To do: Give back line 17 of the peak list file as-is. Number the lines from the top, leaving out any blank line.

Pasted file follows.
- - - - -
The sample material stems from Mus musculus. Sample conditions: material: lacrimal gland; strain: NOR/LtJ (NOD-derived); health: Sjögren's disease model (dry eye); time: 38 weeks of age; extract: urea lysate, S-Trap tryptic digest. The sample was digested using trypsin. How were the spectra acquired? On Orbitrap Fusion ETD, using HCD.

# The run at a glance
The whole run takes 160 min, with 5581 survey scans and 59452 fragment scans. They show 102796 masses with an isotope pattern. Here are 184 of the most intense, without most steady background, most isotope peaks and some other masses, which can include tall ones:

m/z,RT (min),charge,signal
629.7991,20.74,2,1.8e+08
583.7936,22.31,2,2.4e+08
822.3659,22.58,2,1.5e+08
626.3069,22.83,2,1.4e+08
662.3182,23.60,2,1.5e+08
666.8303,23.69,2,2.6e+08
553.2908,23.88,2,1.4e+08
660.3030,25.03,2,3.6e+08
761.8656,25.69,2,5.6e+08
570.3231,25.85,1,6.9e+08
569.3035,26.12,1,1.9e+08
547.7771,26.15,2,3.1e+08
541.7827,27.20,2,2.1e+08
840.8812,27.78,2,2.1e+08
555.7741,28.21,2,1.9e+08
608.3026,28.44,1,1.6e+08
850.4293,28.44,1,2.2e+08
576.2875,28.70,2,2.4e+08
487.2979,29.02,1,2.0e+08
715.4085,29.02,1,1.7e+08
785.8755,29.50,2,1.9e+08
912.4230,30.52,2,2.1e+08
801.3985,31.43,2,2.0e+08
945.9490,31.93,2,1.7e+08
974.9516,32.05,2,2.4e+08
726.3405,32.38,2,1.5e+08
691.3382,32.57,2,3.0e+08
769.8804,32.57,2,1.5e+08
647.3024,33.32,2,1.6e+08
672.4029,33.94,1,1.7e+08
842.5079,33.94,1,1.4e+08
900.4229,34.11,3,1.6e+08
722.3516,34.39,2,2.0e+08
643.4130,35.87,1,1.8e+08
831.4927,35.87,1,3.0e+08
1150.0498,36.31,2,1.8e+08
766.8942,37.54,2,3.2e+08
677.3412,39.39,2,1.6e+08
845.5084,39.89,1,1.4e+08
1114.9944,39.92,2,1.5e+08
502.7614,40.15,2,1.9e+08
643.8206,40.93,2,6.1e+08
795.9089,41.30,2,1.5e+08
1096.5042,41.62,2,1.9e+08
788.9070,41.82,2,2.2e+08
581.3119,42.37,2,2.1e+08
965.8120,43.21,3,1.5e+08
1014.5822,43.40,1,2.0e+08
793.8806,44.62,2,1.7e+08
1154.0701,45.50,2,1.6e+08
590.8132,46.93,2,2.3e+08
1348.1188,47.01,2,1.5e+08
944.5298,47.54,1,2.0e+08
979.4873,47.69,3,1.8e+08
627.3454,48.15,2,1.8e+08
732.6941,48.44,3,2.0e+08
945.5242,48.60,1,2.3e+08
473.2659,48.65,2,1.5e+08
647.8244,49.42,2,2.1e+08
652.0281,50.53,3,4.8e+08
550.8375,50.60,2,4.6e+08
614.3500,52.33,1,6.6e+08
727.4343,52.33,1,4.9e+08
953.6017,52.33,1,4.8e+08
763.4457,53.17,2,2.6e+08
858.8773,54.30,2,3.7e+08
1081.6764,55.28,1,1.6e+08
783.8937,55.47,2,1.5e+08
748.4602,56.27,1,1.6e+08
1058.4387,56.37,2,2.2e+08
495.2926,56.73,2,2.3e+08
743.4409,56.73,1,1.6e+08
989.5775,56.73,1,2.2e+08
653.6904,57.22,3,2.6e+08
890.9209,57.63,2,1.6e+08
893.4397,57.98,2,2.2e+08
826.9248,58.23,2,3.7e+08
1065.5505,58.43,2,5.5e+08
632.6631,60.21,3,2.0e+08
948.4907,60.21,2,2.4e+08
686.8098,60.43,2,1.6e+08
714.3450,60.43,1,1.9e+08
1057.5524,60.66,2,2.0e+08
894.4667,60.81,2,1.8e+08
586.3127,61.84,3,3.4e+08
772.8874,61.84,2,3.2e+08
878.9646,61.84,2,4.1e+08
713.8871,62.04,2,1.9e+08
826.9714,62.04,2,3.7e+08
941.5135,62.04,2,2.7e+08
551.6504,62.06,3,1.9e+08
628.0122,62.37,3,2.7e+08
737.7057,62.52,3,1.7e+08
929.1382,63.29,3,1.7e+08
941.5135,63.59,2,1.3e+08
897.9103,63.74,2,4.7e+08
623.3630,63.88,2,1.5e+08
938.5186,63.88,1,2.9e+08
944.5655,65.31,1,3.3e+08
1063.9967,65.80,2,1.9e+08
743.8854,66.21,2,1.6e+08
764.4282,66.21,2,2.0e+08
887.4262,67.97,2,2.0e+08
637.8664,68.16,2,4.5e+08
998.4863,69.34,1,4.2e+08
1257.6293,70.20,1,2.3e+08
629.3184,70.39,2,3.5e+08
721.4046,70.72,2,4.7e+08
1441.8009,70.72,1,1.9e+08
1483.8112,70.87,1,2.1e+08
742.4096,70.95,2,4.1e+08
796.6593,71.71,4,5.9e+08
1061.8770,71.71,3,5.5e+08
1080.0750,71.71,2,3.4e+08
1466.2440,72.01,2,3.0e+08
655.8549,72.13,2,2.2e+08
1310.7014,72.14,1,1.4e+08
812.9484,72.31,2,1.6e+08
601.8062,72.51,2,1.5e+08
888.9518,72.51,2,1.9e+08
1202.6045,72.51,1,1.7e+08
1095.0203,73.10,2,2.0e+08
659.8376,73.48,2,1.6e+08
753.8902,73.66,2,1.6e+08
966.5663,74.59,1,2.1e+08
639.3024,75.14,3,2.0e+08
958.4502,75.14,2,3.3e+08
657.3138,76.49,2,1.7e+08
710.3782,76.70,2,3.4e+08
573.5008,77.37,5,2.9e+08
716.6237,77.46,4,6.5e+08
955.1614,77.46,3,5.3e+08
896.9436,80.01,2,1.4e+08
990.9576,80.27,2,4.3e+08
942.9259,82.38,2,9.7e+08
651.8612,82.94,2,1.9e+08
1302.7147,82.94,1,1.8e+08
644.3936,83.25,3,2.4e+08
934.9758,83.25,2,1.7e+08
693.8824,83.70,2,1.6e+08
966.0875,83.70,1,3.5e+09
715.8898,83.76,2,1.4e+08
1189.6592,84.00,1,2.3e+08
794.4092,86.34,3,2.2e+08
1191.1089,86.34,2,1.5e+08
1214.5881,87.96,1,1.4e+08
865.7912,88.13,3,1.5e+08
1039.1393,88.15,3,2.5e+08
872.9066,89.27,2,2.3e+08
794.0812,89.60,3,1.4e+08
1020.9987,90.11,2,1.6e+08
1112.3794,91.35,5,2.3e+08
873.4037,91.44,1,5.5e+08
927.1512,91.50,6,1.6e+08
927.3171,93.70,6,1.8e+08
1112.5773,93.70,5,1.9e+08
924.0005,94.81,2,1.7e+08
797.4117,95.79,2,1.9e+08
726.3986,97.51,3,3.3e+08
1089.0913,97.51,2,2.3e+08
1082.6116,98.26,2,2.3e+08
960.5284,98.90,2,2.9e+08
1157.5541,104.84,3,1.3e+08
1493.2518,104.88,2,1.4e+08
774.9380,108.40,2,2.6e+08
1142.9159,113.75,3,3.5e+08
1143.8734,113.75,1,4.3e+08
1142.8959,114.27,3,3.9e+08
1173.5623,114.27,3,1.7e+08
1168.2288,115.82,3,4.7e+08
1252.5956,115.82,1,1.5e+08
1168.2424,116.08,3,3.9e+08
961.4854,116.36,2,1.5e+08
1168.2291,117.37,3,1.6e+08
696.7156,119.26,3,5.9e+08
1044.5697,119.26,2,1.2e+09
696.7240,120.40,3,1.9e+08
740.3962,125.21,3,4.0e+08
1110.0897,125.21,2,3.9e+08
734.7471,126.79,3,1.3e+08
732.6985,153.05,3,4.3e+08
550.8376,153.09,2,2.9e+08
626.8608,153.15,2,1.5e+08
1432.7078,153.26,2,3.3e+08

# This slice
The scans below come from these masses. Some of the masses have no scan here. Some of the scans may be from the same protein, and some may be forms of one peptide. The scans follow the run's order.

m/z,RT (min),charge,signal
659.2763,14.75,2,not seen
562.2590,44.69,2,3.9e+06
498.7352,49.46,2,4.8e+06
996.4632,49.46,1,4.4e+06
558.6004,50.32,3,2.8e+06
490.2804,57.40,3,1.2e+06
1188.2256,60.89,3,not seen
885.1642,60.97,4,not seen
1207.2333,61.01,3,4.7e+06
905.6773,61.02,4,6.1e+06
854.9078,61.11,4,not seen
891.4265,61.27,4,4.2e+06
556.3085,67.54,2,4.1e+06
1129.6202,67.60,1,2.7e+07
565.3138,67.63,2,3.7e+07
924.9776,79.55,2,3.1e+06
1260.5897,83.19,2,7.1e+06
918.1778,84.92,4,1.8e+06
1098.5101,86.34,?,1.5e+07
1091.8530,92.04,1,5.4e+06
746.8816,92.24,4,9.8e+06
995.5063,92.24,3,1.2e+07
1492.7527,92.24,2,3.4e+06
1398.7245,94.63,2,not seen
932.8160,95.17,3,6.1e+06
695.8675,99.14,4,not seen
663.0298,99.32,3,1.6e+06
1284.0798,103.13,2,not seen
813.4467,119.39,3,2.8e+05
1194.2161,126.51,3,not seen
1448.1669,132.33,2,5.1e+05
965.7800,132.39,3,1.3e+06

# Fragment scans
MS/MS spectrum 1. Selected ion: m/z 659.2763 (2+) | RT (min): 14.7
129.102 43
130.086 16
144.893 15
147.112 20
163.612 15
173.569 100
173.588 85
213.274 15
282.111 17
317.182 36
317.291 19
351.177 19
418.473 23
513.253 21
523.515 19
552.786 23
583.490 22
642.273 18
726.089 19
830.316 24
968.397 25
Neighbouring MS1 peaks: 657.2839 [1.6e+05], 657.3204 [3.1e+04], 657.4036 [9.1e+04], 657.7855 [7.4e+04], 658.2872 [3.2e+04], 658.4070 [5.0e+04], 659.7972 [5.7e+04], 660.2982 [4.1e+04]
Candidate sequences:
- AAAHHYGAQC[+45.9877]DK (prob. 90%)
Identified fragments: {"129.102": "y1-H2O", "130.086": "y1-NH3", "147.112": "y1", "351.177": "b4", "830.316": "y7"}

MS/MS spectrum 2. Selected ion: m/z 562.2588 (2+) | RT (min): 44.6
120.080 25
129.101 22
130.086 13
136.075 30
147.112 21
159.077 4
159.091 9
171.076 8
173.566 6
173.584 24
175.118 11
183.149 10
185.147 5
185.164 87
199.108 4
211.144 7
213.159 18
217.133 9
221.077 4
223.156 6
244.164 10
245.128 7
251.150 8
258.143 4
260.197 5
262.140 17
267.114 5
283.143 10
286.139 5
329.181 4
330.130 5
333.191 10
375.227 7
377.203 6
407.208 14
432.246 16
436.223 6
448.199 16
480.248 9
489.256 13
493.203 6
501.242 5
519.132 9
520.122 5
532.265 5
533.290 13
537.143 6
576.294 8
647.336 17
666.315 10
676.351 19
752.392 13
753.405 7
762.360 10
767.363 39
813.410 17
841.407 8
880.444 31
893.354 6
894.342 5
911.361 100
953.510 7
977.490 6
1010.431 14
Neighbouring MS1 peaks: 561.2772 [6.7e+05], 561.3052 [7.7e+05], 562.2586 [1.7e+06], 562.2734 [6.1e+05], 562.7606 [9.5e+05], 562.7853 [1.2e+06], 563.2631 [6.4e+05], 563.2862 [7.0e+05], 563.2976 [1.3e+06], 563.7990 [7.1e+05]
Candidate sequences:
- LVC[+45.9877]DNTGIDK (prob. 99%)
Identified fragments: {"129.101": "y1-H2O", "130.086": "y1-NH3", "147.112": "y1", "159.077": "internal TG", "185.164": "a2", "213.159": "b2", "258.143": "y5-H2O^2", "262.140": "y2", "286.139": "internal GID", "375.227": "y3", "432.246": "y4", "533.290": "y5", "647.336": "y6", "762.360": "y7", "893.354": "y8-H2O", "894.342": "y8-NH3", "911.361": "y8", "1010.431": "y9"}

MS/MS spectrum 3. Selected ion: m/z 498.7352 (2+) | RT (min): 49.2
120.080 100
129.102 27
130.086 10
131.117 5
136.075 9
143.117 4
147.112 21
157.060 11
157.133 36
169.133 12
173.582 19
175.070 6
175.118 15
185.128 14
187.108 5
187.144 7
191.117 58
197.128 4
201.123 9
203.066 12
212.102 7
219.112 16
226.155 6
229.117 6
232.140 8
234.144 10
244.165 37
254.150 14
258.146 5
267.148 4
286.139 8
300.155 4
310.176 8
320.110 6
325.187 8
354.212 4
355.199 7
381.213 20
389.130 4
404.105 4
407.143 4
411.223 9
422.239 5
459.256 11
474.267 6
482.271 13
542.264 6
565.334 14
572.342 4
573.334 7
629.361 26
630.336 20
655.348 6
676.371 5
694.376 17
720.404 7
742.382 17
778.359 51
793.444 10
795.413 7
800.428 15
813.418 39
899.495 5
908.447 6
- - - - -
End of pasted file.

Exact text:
541.7827,27.20,2,2.1e+08